Technical implementation in support of the IAEA`s remote monitoring field trial at the Oak Ridge Y-12 Plant Page: 3 of 6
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A description of the system will be provided and
then the components of the system will be discussed
in greater detail.
The RMS design is shown in Figure 1. Tray #1
includes a radiation measurement and a container ID
for the individual containers. Tray #2 includes two
radiation measurements and a container ID for each
container. In addition, both tubes include two active
seals and motion detection technologies for access
monitoring to each tube.
Sensor data is transmitted by a radio frequency link
from the motion sensors and the tray #1 radiation
sensors to a receiver. The rest of the sensor suite
and the receiver are hardwired to the LONWorks
The LONWorks network forms the backbone of
sensor data transmission and collection at the data
node. The data node is interfaced to a Data
Acquisition System (DAS) computer for local data
display and storage.
The DAS is interfaced to off-site communication for
data transfer to the IAEA Headquarters in Vienna,
Austria; to the IAEA field office in Toronto,
Canada; to Oak Ridge facilities; and to Sandia
facilities for data review and analysis. Two forms of
communications will be evaluated during the field
trial. Commercial telephone dial-up will be
available for all of the facilities to use. Also, a
satellite link will be available from the Y-12 storage
facility to the IAEA headquarters. Each facility has
a Data and Image Review Station (DIRS) available
for the data review and analysis.
The sensor technologies will be discussed in four
areas; tray #1, tray #2, access monitoring, and video
Tray #1 includes radiation attribute measurements
and a container ID for each container within the
tube. The radiation sensor is the Oak Ridge
RadCouple sensor. RadCouple is a gross gamma-ray
detector that functions similarly to a thermocouple;
i.e., with a constant voltage placed across the
photodiode, the current varies directly with gamma-
ray radiation flux. The detector head is composed of
a cesium iodide (CsI) crystal optically coupled to a
photodiode. The detector head and electronics are
connected in multiples of three to an Authenticated
Item Monitoring System (AIMS) radio frequency
(RF) node for transmission to the AIMS receiver and
interface to the LONWorks network.
The container ID is an implementation by Aquila
Technologies Group (ATG) of the Dallas
Semiconductor touch memory devices. ATG has a
commercial implementation of this technology
available as the AssetLAN. A touch memory device
is attached to each stored item for identification. The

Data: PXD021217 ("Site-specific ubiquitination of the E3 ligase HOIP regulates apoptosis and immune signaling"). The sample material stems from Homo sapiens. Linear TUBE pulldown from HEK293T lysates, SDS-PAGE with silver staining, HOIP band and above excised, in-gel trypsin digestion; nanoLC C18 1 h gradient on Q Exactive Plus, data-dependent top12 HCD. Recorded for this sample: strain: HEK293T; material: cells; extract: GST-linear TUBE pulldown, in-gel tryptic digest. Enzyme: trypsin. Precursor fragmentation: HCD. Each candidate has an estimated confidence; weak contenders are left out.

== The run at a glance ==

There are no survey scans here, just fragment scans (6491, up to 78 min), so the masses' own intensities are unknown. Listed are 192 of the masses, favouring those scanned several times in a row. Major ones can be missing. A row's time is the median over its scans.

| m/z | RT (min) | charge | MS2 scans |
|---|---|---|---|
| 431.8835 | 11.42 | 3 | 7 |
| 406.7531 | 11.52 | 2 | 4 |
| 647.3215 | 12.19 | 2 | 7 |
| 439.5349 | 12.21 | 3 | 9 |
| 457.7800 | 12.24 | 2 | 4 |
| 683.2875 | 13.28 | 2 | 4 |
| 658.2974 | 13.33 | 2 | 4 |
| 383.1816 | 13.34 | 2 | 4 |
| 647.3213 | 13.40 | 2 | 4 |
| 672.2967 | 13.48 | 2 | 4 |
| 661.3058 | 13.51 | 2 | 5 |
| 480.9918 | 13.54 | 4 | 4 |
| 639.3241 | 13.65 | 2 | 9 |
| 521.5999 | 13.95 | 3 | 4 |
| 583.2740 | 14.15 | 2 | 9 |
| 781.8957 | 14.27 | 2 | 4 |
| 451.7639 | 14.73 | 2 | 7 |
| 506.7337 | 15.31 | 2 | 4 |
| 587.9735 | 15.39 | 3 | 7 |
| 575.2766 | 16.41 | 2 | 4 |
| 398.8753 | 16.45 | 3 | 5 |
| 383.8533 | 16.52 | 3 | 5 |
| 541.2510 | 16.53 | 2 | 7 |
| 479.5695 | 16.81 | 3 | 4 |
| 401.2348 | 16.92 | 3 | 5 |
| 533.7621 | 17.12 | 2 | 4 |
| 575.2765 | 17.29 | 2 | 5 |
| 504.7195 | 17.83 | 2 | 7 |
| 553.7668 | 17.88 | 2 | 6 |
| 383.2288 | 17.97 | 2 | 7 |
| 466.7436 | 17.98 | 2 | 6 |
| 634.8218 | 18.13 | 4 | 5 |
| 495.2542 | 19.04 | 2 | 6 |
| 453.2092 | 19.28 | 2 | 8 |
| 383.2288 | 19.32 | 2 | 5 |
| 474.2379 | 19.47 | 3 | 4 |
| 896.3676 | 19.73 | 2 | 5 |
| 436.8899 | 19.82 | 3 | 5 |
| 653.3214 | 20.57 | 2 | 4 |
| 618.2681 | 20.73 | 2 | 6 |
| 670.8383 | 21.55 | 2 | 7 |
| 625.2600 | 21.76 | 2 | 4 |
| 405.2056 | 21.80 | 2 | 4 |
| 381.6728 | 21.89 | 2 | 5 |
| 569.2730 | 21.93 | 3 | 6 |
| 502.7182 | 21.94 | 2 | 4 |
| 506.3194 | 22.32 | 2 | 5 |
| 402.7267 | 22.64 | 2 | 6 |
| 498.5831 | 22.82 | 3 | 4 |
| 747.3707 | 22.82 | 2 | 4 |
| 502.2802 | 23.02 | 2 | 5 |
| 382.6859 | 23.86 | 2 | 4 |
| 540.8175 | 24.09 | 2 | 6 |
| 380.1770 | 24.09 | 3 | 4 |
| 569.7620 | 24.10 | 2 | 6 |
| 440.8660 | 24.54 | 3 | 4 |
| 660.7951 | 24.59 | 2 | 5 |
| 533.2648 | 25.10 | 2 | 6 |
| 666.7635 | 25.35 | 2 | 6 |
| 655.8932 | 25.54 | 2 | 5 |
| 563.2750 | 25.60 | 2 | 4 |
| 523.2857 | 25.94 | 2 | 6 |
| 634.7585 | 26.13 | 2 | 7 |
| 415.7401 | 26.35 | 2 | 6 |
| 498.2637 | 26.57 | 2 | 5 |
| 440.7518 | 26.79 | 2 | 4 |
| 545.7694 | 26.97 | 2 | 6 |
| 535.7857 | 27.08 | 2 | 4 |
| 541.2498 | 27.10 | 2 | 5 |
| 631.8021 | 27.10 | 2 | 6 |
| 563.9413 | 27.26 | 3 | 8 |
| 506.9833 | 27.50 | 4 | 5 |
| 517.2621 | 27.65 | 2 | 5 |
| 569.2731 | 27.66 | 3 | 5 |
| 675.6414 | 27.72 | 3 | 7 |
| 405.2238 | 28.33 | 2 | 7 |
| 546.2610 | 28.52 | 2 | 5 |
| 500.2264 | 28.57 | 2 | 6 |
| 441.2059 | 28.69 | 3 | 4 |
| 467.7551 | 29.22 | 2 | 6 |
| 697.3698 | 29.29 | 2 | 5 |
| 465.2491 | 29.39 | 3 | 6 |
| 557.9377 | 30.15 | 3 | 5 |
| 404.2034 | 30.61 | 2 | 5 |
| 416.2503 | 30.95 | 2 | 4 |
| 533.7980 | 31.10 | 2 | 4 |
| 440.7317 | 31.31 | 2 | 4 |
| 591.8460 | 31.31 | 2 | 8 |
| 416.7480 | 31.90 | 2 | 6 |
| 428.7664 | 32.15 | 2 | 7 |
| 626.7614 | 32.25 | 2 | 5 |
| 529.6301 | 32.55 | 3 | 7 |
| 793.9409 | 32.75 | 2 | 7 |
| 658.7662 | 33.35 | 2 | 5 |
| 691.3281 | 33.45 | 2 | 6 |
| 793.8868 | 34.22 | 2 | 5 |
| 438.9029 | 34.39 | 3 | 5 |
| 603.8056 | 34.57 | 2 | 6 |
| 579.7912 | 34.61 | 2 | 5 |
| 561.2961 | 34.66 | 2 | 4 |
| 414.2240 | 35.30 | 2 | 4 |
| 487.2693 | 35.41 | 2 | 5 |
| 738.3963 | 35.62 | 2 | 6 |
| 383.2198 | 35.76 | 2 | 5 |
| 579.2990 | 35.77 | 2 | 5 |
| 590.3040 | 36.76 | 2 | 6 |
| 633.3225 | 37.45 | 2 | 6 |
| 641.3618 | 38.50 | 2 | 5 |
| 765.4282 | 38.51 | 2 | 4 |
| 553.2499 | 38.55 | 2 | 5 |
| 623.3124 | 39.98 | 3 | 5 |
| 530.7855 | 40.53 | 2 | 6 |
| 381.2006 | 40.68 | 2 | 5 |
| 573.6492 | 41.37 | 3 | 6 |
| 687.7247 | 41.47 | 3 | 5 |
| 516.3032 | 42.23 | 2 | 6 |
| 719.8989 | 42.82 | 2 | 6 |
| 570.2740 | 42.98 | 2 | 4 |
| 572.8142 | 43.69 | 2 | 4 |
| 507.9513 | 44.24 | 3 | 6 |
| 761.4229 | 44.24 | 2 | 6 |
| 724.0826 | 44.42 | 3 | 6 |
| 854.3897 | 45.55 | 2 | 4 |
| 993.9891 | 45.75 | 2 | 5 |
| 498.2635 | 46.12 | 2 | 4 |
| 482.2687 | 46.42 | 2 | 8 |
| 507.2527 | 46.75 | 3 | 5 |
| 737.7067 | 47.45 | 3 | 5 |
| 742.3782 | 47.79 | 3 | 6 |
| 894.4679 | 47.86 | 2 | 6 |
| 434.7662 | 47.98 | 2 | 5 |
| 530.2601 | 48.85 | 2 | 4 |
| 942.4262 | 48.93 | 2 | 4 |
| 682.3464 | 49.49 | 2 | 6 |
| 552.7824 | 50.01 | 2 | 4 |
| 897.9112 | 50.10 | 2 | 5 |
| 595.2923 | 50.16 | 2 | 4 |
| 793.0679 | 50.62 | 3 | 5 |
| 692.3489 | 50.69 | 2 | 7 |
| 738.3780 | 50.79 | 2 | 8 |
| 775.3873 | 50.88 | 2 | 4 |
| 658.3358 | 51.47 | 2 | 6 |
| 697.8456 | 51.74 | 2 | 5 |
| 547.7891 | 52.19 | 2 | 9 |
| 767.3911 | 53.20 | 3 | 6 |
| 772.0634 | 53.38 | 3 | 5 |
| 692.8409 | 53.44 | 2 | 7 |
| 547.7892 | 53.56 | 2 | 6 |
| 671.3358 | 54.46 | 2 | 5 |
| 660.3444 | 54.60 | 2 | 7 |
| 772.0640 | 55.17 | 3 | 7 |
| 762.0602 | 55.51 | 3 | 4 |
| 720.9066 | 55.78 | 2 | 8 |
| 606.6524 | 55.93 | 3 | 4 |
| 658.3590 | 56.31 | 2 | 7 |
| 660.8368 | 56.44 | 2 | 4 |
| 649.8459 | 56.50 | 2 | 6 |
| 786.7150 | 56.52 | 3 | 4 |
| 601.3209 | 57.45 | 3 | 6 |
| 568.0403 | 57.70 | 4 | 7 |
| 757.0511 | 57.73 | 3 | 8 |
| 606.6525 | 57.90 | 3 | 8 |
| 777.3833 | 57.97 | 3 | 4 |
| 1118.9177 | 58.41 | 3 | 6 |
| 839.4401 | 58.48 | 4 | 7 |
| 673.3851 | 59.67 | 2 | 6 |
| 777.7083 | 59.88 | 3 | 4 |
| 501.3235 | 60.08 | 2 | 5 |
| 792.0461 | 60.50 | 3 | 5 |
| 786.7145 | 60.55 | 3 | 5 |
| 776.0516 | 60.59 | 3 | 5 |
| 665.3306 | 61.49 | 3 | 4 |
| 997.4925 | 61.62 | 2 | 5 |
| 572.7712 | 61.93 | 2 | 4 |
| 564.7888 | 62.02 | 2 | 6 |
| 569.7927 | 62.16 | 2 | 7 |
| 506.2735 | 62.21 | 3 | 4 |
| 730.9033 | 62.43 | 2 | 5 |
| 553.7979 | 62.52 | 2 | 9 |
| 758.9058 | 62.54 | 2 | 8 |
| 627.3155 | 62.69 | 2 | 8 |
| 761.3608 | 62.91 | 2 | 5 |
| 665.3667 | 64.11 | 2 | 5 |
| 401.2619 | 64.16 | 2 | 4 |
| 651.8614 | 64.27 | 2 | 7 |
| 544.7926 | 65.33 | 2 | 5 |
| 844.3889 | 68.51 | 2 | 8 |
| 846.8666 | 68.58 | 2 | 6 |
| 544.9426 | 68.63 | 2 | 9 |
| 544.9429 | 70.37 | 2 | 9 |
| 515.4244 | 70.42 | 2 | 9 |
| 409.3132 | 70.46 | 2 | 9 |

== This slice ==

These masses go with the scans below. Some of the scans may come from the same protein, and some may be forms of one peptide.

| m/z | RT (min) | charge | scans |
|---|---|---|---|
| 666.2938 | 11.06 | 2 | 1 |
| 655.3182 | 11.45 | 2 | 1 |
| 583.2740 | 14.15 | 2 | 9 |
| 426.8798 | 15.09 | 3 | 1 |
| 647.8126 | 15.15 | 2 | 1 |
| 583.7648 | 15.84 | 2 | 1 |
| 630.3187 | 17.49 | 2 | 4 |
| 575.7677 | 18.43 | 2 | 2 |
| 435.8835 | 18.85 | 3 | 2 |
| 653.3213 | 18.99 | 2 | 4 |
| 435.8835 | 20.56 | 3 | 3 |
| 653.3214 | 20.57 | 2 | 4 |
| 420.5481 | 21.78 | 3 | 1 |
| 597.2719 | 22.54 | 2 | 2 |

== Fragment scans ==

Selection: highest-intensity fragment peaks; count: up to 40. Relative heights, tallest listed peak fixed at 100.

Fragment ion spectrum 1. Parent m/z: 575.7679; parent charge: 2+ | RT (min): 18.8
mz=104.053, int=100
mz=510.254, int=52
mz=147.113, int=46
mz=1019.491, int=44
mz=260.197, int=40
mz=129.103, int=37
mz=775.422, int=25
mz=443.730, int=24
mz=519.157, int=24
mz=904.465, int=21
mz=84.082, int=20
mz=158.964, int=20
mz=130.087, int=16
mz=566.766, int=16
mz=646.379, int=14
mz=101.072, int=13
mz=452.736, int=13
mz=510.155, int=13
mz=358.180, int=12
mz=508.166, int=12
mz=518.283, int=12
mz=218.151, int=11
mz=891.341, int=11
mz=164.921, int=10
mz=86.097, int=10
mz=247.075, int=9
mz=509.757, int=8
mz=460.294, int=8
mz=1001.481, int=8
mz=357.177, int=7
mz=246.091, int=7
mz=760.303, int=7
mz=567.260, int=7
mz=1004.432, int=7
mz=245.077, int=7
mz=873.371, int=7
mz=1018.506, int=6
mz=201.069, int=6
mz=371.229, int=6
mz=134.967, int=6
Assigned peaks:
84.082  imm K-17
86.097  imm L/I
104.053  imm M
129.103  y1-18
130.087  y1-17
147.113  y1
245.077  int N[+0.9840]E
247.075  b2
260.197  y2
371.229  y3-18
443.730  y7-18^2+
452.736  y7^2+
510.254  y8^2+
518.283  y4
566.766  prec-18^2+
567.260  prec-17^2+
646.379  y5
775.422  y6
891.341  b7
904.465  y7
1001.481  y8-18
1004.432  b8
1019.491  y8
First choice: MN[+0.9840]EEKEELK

touch memory device is connected to a unique
addressable switch for the particular container
position with the tray. The addressable switches are
interfaced to a LONWorks node. The node contains
intelligence to provide periodic monitoring of the
status of containers. Messages resulting from the
monitoring include faulty interconnections of the
touch memory devices and the addressable switches,
missing or new touch memory devices (implying
missing or new containers), and a State of Health
message indicating general status of the sensor and
node combination. The node is then interfaced to the
Tray #2 includes two radiation attribute
measurements and a container ID for each container
within the tube. One radiation sensor is the Oak
Ridge RadCouple sensor. RadCouple is the same
sensor unit as described in tray #1. However, the
detector head and electronics are wired directly to a
sensor concentrator panel that digitizes the signal and
transmits the radiation data through the LONWorks
network to the central data acquisition system (DAS).
The second radiation sensor is the Oak Ridge RadSiP.
RadSiP is a single p-i-n diode that is capable of
energy resolution for gamma ray energies up to
approximately 100 keV. The RadSiP sensor is
composed of a Si p-i-n diode, a preamplifier and
pulse height discriminator. The gamma radiation flux
that is measured results from the Compton scattering
from the 186 keV gamma ray interacting with the
silicon. The magnitude of the flux in the energy
bandwidth measured is directly proportional to the
enrichment of the uranium. RadSiP serves as an
independent gamma-ray measurement to that of the
RadCouple because the sensors provide two different
methods of measuring radiation attributes of the
uranium. The RadSiP sensor is directly wired to a
sensor concentrator panel that transmits the data
through the LONWorks network to the DAS.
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Corbell, B.H.; Moran, B.W.; Pickett, C.A.; Whitaker, J.M.; Resnik, W. & Landreth, D. Technical implementation in support of the IAEA`s remote monitoring field trial at the Oak Ridge Y-12 Plant, article, August 1, 1996; Albuquerque, New Mexico. (digital.library.unt.edu/ark:/67531/metadc673279/m1/3/: accessed September 24, 2018), University of North Texas Libraries, Digital Library, digital.library.unt.edu; crediting UNT Libraries Government Documents Department.